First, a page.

James Augustus Grant, a Scottish explorer, was born Apr. 11, 1827. In 1860, John Hanning Speke was gearing up for a return expedition to Africa to look for the source of the Nile, and after falling out with Richard Burton, his partner on the first expedition, he chose Grant as his replacement. After trekking through much of East Africa, they successfully reached Lake Victoria, and Speke later claimed to have proved that this was the source of the Nile, although he did not quite do so. Speke published a map of his East Africa expedition in the Journal of the Royal Geographical Society in 1863, which we reproduce entirely in our third image, and in detail in the fourth, centered on Lake Victoria.
Grant was not part of the final thrust to the lake, because he had come down with a serious leg ulcer, could not walk, and had to be borne about on a litter. But he was a major part of the rest of the 3-year expedition, and when he returned, he wrote a book about the enterprise, called A Walk Across Africa (1864). We do not have this book in our library, nor the account by Speke; we should get them. This was, after all, a scientific expedition, sponsored by the Royal Geographical Society, and we have collected an otherwise outstanding collection of scientific voyages and expeditions, and have mounted four separate exhibitions on scientific exploration: Voyages: Scientific Circumnavigations (2002), Science Goes West (2004), Napoleon and the Scientific Expedition to Egypt, and Ice: A Victorian Romance (2008).
Since we do not own his book, there must have been some other reason for selecting Grant as a Scientist of the Day. There was, and it relates to Grant’s eponymous animal, Grant’s gazelle. Eighteen months ago, our staff designer Melissa Dehner was invited by us to make some drawings of eponymous birds, i.e., those named after important zoologists or ornithologists who might be candidates for Scientist of the Day. Melissa obliged and contributed some memorable sketches of such birds as Latham’s snipe, MacGillivray’s warbler, and Natterer’s cotinga, to accompany my less-exciting short essays. Then Melissa got diverted by her real duties – designing exhibition panels, annual reports, bookmarks, etc. – and nine months has gone by since her last bird sketch for us. Since she mentioned in passing some time ago that she would really like to draw some exotic mammals instead of birds, we decided to tempt her with a majestic gazelle, and she obliged (first image).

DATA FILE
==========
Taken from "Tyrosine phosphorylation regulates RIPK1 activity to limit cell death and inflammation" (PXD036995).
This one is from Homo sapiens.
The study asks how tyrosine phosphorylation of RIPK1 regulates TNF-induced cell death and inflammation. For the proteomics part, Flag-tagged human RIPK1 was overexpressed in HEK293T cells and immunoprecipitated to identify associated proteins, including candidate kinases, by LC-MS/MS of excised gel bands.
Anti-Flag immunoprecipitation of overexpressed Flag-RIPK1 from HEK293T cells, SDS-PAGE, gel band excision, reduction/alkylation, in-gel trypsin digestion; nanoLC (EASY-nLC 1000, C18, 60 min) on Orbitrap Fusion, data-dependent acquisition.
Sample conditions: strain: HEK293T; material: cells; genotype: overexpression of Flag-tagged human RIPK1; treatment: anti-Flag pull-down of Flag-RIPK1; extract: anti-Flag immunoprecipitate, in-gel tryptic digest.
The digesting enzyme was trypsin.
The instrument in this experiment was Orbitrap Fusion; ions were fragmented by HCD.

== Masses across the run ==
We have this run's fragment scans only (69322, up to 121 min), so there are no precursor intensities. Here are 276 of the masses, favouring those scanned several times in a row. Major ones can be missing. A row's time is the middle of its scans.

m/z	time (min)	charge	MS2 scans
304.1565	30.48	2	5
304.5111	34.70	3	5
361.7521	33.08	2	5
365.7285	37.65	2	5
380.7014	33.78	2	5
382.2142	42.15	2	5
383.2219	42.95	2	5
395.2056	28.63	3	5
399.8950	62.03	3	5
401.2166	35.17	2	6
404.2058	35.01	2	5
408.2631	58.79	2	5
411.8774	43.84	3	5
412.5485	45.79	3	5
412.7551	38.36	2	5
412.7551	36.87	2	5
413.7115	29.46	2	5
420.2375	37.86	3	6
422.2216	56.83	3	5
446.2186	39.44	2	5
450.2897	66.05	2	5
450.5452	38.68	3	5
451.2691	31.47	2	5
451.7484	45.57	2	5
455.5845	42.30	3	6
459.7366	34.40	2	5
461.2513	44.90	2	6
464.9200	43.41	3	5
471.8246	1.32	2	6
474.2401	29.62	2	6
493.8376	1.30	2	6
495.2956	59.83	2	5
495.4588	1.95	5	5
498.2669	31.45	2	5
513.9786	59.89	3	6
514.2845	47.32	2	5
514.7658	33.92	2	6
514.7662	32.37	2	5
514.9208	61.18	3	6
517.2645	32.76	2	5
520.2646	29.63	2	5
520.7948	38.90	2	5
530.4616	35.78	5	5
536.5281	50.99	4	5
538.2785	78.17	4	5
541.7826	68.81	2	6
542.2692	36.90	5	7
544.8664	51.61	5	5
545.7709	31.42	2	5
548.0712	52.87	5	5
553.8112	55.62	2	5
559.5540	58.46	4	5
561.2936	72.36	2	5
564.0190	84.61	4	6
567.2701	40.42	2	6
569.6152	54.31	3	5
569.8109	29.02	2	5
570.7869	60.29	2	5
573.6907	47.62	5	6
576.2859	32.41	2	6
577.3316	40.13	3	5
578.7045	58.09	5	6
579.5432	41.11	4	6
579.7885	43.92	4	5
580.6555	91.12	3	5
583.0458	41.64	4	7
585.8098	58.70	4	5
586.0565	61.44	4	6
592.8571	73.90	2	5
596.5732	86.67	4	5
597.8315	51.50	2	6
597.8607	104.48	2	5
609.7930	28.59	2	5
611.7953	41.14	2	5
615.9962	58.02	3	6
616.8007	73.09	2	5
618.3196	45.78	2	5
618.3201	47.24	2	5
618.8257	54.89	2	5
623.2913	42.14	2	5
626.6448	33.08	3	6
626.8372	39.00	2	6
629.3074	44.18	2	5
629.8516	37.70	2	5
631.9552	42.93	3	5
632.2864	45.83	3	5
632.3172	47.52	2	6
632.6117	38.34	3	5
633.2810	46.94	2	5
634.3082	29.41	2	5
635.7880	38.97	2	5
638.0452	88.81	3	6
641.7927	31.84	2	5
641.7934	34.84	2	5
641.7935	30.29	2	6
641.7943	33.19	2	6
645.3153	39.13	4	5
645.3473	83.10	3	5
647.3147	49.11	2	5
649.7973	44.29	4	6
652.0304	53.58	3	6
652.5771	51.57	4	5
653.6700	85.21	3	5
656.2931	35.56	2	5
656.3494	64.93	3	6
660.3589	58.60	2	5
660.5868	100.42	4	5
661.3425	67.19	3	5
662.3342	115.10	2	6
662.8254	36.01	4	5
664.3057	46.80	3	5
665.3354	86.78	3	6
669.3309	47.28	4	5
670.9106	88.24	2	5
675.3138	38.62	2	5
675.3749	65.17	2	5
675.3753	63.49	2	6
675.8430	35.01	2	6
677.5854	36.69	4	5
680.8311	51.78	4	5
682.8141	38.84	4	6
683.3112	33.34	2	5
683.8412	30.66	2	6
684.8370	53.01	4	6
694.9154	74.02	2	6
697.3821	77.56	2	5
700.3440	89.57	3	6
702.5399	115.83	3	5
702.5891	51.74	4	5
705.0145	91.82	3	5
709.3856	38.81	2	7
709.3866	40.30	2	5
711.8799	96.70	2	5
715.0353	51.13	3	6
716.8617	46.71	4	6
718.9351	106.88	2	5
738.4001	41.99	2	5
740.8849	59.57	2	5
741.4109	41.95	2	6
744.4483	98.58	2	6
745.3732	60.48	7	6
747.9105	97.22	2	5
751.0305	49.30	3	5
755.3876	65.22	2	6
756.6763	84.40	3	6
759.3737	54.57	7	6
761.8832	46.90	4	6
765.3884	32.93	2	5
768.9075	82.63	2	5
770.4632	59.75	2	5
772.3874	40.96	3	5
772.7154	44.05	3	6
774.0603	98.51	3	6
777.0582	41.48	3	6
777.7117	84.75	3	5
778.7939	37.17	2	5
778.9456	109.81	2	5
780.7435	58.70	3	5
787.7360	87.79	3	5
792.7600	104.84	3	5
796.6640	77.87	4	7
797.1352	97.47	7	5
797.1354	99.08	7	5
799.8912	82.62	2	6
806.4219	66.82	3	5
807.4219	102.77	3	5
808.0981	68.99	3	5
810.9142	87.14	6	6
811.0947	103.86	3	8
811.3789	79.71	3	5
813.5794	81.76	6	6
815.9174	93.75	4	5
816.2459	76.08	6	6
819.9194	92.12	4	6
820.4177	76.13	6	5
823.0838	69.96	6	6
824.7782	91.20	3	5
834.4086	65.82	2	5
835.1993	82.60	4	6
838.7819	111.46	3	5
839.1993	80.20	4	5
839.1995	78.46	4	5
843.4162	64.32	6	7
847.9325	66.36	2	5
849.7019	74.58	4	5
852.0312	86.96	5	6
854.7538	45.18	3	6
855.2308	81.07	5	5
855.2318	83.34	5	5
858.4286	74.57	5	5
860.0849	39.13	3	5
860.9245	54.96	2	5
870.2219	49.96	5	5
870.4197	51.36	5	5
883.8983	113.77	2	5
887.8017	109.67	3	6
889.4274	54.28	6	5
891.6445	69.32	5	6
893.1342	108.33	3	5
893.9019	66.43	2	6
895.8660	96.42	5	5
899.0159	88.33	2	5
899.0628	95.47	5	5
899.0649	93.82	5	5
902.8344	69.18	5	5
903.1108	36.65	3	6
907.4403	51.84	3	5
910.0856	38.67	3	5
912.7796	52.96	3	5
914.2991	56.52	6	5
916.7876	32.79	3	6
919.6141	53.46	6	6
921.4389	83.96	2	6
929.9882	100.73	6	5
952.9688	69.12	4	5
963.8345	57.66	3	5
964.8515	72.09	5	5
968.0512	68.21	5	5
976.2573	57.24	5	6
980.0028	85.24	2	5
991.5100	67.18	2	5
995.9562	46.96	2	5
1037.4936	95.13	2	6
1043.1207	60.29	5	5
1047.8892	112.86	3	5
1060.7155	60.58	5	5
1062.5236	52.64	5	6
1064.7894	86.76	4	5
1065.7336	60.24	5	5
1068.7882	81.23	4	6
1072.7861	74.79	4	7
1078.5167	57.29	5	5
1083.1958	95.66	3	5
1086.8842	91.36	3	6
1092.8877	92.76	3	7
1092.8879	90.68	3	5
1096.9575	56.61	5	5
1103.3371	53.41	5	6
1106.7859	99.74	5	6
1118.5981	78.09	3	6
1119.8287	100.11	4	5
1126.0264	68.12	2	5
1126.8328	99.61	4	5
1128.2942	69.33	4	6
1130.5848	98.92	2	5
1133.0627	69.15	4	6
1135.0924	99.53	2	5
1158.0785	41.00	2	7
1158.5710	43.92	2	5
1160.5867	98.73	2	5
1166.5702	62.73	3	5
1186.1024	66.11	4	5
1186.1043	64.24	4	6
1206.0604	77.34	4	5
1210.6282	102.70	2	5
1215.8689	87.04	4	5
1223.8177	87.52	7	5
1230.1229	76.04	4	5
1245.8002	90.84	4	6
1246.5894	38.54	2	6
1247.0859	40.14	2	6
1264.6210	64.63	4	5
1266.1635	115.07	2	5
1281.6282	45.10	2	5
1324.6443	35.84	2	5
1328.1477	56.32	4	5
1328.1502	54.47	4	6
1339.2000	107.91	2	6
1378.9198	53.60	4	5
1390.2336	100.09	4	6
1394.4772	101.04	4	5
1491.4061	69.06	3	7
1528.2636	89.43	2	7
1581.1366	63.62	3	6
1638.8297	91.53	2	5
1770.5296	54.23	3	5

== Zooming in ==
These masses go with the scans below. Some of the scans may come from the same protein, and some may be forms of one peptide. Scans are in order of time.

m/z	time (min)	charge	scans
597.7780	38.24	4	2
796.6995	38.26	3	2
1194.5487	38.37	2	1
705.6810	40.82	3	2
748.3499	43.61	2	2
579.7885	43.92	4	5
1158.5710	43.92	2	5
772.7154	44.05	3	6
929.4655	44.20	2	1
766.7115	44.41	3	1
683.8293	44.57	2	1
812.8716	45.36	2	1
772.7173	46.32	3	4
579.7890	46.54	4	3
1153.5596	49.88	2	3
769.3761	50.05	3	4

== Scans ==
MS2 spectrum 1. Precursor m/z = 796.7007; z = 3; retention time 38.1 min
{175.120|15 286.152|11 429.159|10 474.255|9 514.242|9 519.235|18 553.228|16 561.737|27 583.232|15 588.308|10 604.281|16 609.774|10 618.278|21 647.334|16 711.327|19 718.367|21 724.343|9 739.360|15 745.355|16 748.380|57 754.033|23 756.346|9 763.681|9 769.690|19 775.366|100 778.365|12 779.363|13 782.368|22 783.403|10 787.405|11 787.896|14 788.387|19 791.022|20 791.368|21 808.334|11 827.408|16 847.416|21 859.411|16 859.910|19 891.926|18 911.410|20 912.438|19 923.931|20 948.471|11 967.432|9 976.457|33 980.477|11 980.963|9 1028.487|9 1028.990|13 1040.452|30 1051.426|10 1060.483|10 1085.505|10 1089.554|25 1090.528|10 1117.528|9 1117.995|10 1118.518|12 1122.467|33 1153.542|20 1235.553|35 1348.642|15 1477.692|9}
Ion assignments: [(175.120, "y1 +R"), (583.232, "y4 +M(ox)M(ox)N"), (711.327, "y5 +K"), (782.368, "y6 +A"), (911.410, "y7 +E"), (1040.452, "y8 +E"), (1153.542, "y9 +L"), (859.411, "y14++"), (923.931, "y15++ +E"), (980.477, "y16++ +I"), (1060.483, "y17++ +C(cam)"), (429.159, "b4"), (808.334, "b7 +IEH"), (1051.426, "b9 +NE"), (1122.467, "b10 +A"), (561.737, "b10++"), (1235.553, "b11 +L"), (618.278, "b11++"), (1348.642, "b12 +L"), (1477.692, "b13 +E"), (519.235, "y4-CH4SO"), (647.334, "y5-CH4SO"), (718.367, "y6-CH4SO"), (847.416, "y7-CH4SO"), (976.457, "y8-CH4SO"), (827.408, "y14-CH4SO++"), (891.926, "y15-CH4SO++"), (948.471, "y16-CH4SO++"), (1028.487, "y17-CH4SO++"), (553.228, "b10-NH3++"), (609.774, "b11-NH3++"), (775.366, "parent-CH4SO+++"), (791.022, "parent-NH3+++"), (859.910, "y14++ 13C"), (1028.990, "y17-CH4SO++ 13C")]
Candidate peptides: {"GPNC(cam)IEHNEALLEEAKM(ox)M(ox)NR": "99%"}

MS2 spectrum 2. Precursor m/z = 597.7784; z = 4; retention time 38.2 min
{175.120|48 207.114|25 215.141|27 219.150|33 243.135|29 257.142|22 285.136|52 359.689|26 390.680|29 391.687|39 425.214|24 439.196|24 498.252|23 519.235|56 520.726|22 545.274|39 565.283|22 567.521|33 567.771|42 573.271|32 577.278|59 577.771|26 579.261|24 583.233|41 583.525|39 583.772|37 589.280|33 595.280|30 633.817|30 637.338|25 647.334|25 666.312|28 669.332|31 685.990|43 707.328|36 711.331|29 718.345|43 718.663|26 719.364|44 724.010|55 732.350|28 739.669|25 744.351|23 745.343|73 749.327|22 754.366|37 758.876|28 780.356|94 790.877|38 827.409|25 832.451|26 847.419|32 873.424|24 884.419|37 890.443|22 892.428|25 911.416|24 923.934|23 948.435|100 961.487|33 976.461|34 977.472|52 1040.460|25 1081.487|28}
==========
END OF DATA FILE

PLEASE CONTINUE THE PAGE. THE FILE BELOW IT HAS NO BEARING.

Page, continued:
Grant and Speke shot a number of game animals in East Africa, including a variety of gazelles, and the skins, along with drawings and field observations, were sent back to the Zoological Society of London in 1863. Most of the the skins were lost en route, but Grant’s description and sketches of one particular gazelle caught the attention of a later naturalist named Victor Alexander Brooke, who in the 1870s was compiling an illustrated book on antelopes. He realized that Grant had described an unknown species, so he named it Gazella granti (now Nanger granti), Grant’s gazelle. He made the announcement in the Proceedings of the Zoological Society (1872), and he accompanied his description with a lithograph by Joseph Smit, who was one of the most talented zoological artists of the Victorian age (fifth image). I did not show Smits’ lithograph to Melissa until after she finished her own composition. I think they make a lovely pair of bookends for this notice.
The dual portrait (second image), painted in 1864, depicts Grant at the left and Speke on the right; it seemingly shows them at one of their East African camps, but it was posed in London, because the native between them, George Tembo, had been brought to London by the consul to Zanzibar in 1863 and had nothing to do with the Speke-Grant expedition.
Dr. William B. Ashworth, Jr., Consultant for the History of Science, Linda Hall Library and Associate Professor, Department of History, University of Missouri-Kansas City. Comments or corrections are welcome; please direct to firstname.lastname@example.org.